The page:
Blackout Points Up Need
The lights are on, however tenuously in some areas, and now the finger pointing begins. While most of the blame for the power failure that blacked out most of the northeastern United States two weeks ago would seem to be laid at the feet of Akron, Ohio-based First Energy, a conglomerate whose failed alarm systems would appear to have been one reason the outage spread as far and as fast as it did, there’s more than enough blame to go around. According to reports state Public Service Commission officials are looking into why some upstate areas got power back sooner than New York City and environs. All 3.1 million Consolidated Edison customers in New York City and Westchester County were without power, some for as long as 26 hours.
New York City was definitely more severely affected than other areas by the blackout. The losses from canceled Broadway shows, darkened movie theaters, and postponed baseball games, to say nothing of spoiled food and lost productivity already number in the billions of dollars. If they are not compensated, many small businesses will be forced to close. While larger businesses, such as supermarkets owned by corporations have insurance at least in part, it is unavoidable that they seek to find some way to make up for their losses, most probably by passing along higher prices to their customers. No one in New York City was unaffected by this disaster, and everyone can expect to be afflicted to some degree by its consequences.
We don’t seem to learn from our mistakes. After the first multi-state power outage occurred in 1965, intensive investigations were conducted. Supposedly the recommendations put forth by blue-ribbon panels to prevent or contain another such event were put into place, but 12 years later the catastrophic blackout of July 1977 struck New York City. Again, boards of inquiry and panels of experts investigated. Again, reports were written suggesting measures that could be undertaken to prevent another such catastrophic loss of power from recurring. The chairman of the mayoral commission that investigated the 1977 blackout noted last week that the commission’s recommendations and its 300-page report have been largely ignored during the ensuing 26 years. Reporters from a daily newspaper found the report where its authors rightly feared that it would end up, gathering dust on a shelf in the municipal archives. Not one of its recommendations has ever been implemented.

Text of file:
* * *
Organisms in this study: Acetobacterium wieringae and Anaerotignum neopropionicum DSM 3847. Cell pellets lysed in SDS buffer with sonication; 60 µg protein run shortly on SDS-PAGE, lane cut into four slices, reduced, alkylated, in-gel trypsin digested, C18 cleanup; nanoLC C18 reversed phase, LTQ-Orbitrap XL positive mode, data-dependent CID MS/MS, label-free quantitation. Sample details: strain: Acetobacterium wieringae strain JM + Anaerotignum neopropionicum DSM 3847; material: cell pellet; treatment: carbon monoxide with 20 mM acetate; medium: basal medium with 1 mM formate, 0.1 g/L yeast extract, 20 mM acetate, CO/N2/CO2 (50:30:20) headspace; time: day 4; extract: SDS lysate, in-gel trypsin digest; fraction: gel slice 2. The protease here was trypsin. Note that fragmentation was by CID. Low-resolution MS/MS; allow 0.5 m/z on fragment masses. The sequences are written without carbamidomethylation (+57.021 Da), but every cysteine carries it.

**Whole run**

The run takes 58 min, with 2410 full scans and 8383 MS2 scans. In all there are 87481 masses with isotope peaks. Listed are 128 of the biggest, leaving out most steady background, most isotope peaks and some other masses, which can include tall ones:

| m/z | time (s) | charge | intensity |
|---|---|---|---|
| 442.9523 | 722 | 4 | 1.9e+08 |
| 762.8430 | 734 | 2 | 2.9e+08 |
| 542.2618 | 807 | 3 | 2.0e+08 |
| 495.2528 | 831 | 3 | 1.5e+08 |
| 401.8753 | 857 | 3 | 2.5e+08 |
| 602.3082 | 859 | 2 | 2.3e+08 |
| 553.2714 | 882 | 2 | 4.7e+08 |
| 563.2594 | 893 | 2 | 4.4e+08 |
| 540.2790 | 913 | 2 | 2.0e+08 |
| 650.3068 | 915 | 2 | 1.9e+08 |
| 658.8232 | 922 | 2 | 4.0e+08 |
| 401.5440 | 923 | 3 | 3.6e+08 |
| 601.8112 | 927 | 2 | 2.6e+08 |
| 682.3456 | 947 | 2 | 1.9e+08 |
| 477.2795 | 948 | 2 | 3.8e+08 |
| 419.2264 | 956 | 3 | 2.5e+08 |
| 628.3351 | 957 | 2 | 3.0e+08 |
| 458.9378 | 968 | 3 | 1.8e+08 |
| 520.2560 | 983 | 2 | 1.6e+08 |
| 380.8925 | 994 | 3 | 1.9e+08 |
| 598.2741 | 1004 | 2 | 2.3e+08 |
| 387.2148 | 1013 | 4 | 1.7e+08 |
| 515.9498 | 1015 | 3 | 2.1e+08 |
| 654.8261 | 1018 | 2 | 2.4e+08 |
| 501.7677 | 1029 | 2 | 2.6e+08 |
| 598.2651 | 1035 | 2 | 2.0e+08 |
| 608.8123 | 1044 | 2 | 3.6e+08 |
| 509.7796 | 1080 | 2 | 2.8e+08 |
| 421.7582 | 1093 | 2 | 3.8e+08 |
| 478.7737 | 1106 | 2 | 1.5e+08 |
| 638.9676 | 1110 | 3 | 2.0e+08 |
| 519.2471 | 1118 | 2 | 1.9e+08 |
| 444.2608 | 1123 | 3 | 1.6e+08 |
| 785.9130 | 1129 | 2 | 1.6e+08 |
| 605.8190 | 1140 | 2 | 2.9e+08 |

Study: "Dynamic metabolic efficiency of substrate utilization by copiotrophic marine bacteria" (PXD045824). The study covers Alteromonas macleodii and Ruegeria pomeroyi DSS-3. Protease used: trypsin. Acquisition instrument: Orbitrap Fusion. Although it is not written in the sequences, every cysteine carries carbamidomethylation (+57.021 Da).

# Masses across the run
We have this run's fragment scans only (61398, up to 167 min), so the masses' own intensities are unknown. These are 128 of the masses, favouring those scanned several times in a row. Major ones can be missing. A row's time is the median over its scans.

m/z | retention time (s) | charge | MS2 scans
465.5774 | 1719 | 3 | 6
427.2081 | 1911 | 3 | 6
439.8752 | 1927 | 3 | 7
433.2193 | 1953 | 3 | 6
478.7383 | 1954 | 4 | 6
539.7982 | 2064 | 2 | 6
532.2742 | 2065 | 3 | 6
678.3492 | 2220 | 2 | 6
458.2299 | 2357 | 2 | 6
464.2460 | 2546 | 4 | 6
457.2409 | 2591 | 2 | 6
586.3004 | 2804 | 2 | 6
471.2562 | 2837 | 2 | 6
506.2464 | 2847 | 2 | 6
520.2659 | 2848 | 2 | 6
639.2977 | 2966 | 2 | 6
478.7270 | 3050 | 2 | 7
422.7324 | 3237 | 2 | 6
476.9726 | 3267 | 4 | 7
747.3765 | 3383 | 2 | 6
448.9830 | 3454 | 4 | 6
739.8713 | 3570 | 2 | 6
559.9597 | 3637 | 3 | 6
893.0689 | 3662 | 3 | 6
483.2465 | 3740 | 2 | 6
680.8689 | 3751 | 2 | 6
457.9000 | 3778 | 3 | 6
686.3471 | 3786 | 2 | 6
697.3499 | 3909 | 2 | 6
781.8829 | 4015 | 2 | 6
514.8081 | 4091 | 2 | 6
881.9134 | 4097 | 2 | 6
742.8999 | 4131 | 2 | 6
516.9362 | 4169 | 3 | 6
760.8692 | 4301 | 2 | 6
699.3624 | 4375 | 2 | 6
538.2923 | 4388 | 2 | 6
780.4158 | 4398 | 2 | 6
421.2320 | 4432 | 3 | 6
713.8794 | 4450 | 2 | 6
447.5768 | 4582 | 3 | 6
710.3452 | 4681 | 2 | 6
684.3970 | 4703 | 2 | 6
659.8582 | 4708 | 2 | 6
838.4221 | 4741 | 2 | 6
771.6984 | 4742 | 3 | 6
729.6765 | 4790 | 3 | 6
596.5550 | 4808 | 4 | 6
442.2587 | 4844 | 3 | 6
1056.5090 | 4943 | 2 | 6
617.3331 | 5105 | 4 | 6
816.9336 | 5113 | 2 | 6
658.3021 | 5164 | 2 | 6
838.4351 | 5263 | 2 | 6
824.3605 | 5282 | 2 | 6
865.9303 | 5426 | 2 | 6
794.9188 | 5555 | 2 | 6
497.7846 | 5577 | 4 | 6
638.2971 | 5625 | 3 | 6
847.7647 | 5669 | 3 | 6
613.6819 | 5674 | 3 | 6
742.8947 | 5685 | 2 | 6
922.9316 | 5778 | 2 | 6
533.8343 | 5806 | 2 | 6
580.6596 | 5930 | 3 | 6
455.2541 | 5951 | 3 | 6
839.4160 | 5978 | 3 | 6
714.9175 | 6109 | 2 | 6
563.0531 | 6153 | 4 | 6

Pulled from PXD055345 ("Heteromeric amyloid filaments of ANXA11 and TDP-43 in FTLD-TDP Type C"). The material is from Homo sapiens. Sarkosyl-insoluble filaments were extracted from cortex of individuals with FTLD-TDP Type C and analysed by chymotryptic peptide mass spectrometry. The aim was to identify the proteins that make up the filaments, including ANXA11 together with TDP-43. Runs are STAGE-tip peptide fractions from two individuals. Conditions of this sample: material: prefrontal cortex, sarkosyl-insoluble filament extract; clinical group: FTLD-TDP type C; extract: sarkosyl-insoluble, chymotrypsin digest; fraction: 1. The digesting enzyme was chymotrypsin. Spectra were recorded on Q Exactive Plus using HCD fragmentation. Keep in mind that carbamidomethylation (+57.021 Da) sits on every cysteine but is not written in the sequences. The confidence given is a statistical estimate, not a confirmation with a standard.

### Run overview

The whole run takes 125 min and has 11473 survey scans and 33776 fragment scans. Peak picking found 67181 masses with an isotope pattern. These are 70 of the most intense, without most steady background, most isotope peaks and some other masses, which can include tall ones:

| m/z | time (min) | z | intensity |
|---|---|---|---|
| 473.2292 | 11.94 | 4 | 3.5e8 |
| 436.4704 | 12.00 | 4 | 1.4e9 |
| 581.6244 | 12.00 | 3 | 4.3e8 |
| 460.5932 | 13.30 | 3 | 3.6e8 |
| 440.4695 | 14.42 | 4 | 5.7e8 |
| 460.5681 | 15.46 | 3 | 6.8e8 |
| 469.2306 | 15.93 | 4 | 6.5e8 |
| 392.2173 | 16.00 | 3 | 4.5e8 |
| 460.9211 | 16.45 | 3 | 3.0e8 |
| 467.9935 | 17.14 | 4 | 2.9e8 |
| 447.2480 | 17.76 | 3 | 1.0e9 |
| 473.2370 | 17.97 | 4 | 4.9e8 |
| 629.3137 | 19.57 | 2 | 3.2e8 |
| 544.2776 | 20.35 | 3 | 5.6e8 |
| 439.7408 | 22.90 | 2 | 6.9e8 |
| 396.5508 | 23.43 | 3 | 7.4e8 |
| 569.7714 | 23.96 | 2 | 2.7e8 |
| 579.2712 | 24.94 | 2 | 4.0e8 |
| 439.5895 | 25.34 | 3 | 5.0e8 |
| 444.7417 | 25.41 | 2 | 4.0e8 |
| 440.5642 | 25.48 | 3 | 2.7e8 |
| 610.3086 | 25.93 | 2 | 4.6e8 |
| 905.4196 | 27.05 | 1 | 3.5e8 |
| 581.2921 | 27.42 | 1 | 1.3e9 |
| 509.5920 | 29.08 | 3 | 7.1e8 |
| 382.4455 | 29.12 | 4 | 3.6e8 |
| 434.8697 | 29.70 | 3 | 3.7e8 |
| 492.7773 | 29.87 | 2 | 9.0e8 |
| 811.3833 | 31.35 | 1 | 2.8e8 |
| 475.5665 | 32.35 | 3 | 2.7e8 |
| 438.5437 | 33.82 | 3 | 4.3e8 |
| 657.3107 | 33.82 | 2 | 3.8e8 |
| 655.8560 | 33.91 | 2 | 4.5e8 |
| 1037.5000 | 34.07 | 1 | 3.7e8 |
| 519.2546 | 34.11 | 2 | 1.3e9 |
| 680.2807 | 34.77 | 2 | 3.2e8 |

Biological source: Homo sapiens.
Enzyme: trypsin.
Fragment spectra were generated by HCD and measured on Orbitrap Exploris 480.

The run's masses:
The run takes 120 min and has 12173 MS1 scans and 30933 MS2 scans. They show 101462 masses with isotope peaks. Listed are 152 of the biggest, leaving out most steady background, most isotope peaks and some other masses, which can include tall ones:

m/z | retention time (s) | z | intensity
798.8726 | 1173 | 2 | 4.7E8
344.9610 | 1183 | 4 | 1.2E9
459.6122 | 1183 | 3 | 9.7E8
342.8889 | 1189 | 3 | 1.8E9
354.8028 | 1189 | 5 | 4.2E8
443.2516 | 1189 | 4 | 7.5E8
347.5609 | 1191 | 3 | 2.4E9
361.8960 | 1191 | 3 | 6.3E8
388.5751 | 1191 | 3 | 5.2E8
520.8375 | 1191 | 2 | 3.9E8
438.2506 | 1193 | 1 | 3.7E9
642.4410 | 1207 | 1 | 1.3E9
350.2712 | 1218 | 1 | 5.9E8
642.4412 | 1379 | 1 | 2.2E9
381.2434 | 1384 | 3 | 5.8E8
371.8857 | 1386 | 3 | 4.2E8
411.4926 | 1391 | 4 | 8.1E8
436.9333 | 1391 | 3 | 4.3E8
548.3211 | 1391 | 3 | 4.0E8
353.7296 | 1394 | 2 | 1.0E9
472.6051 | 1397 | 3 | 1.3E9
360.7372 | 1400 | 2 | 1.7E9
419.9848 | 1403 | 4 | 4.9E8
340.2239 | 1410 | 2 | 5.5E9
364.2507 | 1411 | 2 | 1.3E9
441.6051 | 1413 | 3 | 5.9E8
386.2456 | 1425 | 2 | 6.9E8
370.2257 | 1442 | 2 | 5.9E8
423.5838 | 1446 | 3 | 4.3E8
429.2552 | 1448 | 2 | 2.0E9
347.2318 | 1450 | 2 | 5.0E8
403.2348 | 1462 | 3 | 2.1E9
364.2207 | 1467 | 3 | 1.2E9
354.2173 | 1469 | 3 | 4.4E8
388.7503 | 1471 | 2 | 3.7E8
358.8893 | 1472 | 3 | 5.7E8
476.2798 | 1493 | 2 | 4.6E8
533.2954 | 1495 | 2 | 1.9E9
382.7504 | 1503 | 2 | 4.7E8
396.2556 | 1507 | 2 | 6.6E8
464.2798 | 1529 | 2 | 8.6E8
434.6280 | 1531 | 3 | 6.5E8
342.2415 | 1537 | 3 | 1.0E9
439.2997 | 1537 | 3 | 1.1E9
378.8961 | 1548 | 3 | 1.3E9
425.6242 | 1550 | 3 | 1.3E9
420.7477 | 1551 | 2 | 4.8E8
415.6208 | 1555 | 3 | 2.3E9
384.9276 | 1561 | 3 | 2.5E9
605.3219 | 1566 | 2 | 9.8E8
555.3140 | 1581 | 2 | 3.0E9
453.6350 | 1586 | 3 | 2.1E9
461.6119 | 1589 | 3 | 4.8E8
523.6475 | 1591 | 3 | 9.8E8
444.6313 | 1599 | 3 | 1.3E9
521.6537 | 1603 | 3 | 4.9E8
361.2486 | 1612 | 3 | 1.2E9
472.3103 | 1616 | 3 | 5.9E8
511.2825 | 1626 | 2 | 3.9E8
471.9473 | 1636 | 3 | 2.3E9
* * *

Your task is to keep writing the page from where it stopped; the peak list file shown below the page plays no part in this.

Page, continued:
This is, indeed, a different era. There were many heroes—nurses at the Bellevue Hospital neonatal intensive care unit who "breathed" manually for a newborn infant after auxiliary power systems failed, a Housing Authority aide who stayed with 15 children at a community center in Brooklyn until the last child was picked up by parents more than 13 hours after the blackout started, civilians who had never in their lives directed traffic who took over at busy intersections. There were those who took advantage of the situation—some vendors charged $5 and upward for bottles of water that usually sell for $1.25 and in one notable instance a traffic enforcement agent ticketed cars on Manhattan’s Upper West Side while civilians directed traffic in his stead. (The agent claimed he didn’t know there was a blackout.) But while a spike in reported burglaries, actually looting incidents, occurred, the anarchy that swept the city after the 1977 blackout did not take place.
Whether it took place in a different era or not, the blackout of 2003 affected many states, and the problem clearly cries out for federal intervention. Energy bills are now in Congress; we are not immediately aware of their status in the legislative process. If they contain stipulations that would alter the sequence of events so that a power failure like that of August 13, 2003 is in large measure prevented, well and good. If such a provision is not in the pending legislation we urge that it be written in as soon as possible. We also urge President George W. Bush and Vice President Dick Cheney, both of whom have experience in the energy industry, to apply their personal knowledge to this problem.
Most of what we know about electric power generation would leave a lot of room in a 40-watt light bulb. But we think that in this year 2003, at the start of the third millennium, it’s obvious that this city, this state or the nation should not be at the mercy of lightning strikes or the vagaries of malfunctioning alarm systems. We should not be subject to the whims of an electrical transmission system which would have seemed hi-tech at the time Thomas Edison first started his experiments, well over a century ago. We must make sure this never happens again.